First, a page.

In early October, with cases of COVID-19 rising in Europe, Metro-Goldwyn-Mayer decided to pull the plug on its plans to release “No Time to Die” at Thanksgiving.
The studio had made a similar decision last March as coronavirus first gripped the world, pushing the release of the 25th James Bond adventure back by eight months only to discover that it hadn’t run far enough ahead of a worsening public health catastrophe. The move was financially painful, given that the studio had already spent $66 million in marketing costs. Bringing “No Time to Die” to the screen was already a pricey proposition — the film, which marks Daniel Craig’s final turn as 007, carried a $301 million net budget. Plus, Craig and producers Barbara Broccoli and Michael G. Wilson, who control the rights to the series, have generous backend and profit participation deals, limiting the amount of money MGM is able to make on the movie.
MGM was in a bind, and it was a dilemma that could soon be shared by other smaller and mid-size studios such as Lionsgate and STXEros, as they try to wait out the pandemic. Delaying “No Time to Die” until April 2021, as MGM ultimately opted to do, meant that the studio had to reportedly carry an additional $1 million in interest charges per month. And few people in the industry think that “No Time to Die” is done moving. Public health officials indicate that a vaccine is unlikely to be widely available by the spring and since the audience for the film skews older, Bond fans are more vulnerable to coronavirus.
Prior to moving “No Time to Die,” MGM Chairman Kevin Ulrich went on a fishing expedition, letting deep-pocketed streaming services know he might be open to licensing the movie to them exclusively for a year or even selling it outright. Netflix and Apple engaged in some exploratory talks, but never made a formal offer or even drafted the kind of financial analysis that usually accompanies such a sale. That was partly because MGM and the parties remained very far apart. MGM was hoping for an offer of between $600 million to $850 million, which might have been an impressive enough number to convince Broccoli and Wilson to forgo a theatrical release. Instead, the streamers indicated that they wouldn’t top $400 million, which was more than MGM had already spent making the movie when Craig and the producers’ backends were taken into account (Universal, which oversees foreign distribution, also needed to be compensated).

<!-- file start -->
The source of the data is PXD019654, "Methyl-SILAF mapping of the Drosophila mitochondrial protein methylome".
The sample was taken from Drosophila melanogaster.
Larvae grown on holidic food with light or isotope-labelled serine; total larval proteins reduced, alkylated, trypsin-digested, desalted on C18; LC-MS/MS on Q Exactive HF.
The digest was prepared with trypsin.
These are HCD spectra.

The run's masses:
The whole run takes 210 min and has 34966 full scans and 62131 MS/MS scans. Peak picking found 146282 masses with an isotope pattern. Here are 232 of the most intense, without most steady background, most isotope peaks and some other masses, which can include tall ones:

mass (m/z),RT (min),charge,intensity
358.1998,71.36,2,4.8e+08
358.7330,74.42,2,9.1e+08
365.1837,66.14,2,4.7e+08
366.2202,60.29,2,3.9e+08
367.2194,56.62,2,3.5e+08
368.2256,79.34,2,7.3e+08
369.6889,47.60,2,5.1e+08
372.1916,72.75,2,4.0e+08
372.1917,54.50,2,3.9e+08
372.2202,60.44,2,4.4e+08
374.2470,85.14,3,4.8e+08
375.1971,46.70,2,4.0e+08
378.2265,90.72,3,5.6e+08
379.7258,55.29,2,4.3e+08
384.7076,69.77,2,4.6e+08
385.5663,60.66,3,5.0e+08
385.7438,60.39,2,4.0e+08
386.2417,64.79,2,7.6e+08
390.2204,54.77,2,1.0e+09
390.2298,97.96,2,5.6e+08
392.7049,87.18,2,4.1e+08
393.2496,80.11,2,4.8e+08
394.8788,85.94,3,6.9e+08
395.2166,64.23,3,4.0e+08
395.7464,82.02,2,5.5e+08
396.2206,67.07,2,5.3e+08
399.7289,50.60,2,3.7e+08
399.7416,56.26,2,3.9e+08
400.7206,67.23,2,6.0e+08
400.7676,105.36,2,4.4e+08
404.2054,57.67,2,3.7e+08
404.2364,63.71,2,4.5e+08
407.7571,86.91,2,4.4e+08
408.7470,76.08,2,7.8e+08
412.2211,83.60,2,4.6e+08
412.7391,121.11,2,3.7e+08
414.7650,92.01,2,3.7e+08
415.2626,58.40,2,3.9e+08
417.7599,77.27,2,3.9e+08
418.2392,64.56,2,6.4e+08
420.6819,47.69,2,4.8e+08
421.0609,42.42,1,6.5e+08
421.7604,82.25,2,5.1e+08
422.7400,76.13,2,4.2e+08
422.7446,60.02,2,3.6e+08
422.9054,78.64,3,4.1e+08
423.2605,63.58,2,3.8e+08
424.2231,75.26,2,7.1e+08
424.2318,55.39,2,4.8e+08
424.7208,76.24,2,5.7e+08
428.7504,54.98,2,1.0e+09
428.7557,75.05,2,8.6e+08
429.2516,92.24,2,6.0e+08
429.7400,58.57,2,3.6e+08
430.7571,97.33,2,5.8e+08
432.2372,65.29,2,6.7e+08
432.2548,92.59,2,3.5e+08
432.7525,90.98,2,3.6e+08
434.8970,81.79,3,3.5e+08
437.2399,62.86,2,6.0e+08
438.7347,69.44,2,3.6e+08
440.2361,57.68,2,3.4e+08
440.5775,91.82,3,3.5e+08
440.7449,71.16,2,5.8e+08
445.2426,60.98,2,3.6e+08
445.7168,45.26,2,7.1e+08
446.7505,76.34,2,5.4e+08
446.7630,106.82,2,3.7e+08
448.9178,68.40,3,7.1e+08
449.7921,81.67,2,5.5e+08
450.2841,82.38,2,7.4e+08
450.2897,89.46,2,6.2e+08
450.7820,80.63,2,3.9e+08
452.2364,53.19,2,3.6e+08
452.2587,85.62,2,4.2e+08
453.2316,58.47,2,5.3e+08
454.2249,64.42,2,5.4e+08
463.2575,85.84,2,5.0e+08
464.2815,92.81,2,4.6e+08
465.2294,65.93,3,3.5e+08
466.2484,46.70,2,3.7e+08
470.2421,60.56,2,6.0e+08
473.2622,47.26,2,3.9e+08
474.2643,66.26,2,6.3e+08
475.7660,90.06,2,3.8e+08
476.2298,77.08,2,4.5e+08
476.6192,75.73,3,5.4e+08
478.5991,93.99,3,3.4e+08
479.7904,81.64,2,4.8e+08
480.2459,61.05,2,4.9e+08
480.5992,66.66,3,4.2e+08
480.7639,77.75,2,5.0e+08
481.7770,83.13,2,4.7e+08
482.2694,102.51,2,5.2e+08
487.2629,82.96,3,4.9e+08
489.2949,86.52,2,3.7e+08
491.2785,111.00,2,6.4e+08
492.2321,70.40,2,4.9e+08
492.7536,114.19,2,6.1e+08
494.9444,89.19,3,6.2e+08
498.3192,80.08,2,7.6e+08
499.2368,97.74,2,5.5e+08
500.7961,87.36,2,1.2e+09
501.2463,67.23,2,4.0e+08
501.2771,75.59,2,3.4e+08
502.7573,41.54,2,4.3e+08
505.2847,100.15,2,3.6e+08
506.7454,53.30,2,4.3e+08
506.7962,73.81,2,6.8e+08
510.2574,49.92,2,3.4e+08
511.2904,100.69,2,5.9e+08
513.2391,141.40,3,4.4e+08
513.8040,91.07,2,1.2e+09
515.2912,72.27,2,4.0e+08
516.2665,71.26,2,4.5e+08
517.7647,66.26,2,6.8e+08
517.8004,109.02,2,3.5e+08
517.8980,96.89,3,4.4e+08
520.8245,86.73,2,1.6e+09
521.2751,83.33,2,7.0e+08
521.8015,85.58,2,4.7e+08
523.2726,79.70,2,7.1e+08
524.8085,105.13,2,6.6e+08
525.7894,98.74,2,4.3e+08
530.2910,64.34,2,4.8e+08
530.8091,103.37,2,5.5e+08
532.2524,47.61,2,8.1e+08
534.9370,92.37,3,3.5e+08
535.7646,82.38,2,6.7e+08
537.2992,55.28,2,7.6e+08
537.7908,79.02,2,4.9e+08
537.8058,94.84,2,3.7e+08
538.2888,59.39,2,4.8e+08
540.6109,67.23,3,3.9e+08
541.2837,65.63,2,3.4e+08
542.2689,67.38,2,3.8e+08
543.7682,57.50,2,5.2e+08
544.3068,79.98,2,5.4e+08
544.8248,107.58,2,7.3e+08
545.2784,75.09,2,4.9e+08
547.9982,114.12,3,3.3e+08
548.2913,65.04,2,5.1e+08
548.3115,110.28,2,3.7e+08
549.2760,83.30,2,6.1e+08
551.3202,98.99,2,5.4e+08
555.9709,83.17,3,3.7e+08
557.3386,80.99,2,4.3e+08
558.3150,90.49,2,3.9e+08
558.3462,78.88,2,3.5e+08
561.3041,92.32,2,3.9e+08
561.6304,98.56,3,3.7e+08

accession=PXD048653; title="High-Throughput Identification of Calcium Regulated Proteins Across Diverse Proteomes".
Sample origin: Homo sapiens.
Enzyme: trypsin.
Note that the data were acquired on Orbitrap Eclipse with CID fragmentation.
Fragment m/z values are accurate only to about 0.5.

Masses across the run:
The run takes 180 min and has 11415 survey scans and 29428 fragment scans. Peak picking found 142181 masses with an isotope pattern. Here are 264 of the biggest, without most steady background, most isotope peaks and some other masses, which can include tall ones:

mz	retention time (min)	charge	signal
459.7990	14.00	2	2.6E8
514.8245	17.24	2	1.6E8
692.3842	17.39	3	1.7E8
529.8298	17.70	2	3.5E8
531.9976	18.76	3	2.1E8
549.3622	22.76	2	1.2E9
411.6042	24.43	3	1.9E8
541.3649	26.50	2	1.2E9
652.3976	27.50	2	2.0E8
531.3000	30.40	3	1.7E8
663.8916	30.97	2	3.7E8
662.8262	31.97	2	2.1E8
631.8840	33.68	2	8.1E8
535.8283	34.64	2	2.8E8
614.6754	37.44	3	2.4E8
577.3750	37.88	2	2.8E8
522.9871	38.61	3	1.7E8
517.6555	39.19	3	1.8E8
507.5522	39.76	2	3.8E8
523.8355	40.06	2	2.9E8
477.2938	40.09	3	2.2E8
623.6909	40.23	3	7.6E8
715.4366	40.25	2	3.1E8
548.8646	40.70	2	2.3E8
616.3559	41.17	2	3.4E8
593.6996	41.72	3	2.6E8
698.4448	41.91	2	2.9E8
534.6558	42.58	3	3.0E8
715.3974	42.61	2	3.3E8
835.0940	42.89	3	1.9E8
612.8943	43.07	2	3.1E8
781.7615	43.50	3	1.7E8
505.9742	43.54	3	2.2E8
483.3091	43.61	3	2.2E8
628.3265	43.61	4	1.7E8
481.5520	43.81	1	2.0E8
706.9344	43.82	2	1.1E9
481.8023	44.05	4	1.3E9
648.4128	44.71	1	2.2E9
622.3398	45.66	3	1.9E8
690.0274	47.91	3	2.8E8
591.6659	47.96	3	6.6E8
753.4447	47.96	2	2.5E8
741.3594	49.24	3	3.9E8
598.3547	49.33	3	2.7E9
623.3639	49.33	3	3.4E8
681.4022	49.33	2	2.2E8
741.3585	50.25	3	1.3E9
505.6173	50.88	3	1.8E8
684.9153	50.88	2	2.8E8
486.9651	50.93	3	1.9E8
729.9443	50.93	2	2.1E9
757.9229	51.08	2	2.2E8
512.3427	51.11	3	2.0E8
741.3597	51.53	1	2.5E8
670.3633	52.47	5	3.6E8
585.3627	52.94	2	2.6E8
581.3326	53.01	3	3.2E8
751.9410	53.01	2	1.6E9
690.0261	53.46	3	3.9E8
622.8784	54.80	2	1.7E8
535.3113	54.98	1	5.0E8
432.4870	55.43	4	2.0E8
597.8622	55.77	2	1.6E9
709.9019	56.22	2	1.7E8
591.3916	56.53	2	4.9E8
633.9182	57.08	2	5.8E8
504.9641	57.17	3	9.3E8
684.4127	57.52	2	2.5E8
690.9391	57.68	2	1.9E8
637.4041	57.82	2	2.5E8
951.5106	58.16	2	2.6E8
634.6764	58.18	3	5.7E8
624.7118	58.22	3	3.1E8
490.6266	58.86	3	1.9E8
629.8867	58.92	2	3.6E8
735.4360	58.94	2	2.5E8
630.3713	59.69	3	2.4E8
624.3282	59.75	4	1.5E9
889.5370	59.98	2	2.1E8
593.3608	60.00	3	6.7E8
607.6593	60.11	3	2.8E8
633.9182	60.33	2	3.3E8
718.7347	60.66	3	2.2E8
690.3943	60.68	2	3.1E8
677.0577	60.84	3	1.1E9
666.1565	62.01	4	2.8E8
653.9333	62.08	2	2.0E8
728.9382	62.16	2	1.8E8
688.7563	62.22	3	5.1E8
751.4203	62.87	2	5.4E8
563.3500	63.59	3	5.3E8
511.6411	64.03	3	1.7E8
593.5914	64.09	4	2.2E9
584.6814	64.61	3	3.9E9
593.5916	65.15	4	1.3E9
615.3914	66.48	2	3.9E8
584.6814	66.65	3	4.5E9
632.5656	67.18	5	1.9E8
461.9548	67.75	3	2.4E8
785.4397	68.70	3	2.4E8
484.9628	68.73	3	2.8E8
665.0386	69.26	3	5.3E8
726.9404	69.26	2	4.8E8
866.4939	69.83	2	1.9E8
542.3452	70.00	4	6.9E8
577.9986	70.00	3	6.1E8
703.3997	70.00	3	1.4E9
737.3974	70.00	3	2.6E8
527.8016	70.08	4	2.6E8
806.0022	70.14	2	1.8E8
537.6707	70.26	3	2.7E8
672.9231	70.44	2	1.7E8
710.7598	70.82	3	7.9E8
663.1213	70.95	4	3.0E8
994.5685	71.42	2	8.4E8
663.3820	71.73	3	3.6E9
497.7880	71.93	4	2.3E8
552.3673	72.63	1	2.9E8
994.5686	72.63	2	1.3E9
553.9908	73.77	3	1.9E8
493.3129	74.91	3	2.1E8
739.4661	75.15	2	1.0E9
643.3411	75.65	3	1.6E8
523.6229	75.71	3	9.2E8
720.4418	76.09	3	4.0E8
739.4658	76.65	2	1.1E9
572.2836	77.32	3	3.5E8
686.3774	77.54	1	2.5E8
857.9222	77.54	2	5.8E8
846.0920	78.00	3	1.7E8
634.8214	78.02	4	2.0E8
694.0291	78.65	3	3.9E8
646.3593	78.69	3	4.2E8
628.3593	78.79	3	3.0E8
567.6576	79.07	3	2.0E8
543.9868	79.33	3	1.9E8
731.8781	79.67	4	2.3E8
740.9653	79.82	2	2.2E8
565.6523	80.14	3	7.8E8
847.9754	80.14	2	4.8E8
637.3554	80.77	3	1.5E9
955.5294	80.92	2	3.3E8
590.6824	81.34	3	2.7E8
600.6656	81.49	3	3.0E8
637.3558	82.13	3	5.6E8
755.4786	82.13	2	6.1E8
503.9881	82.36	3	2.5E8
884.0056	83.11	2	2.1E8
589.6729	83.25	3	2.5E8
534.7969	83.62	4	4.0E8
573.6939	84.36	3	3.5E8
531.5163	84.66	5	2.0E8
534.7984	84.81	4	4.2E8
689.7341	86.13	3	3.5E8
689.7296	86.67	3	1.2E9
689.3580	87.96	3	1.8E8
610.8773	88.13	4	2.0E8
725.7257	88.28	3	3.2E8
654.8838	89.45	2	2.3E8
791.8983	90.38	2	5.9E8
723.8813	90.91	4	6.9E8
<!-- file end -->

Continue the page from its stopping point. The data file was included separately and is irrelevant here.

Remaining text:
A spokesperson for MGM said the studio would not comment on rumors, but all slated films were moved in an effort to preserve the theatrical experience.
Numerous competitors pointed out that MGM’s Bond predicament would’ve been less complex had the company chosen a major studio partner in 2017 as a distributor. MGM entered a joint venture with Annapurna Pictures, which was eventually branded United Artists Releasing, almost four years ago after turning down bids from majors including Warner Bros. and Paramount Pictures. While other insiders insist UAR has cash on hand to release both “No Time to Die” and a sequel to MGM’s Alicia Vikander-led “Tomb Raider,” many agreed a media giant would be better suited to weather this particular storm. An MGM spokesperson disputed an auction for Bond rights, and reaffirmed the studio’s commitment to UAR saying, “we have tremendous confidence in the UAR team, which is led by veterans of this industry who have worked on several Bond films over the course of their careers.”
The failed deal for Bond took place at a time when streaming services have been aggressively snapping up major movies from traditional studios. In recent months, Amazon has spent hundreds of millions to buy “Without Remorse” and “Coming 2 America” from Paramount, Apple swept in and captured “Greyhound” from Sony, and Netflix snapped up “Trial of the Chicago 7” from Paramount. It wasn’t the first time that MGM had received incoming offers from streaming services on its films that it had been forced to delay. The studio had numerous requests to off-load “Candyman” to a Netflix, Amazon or Apple, but producer Jordan Peele insisted on a theatrical release for the horror remake.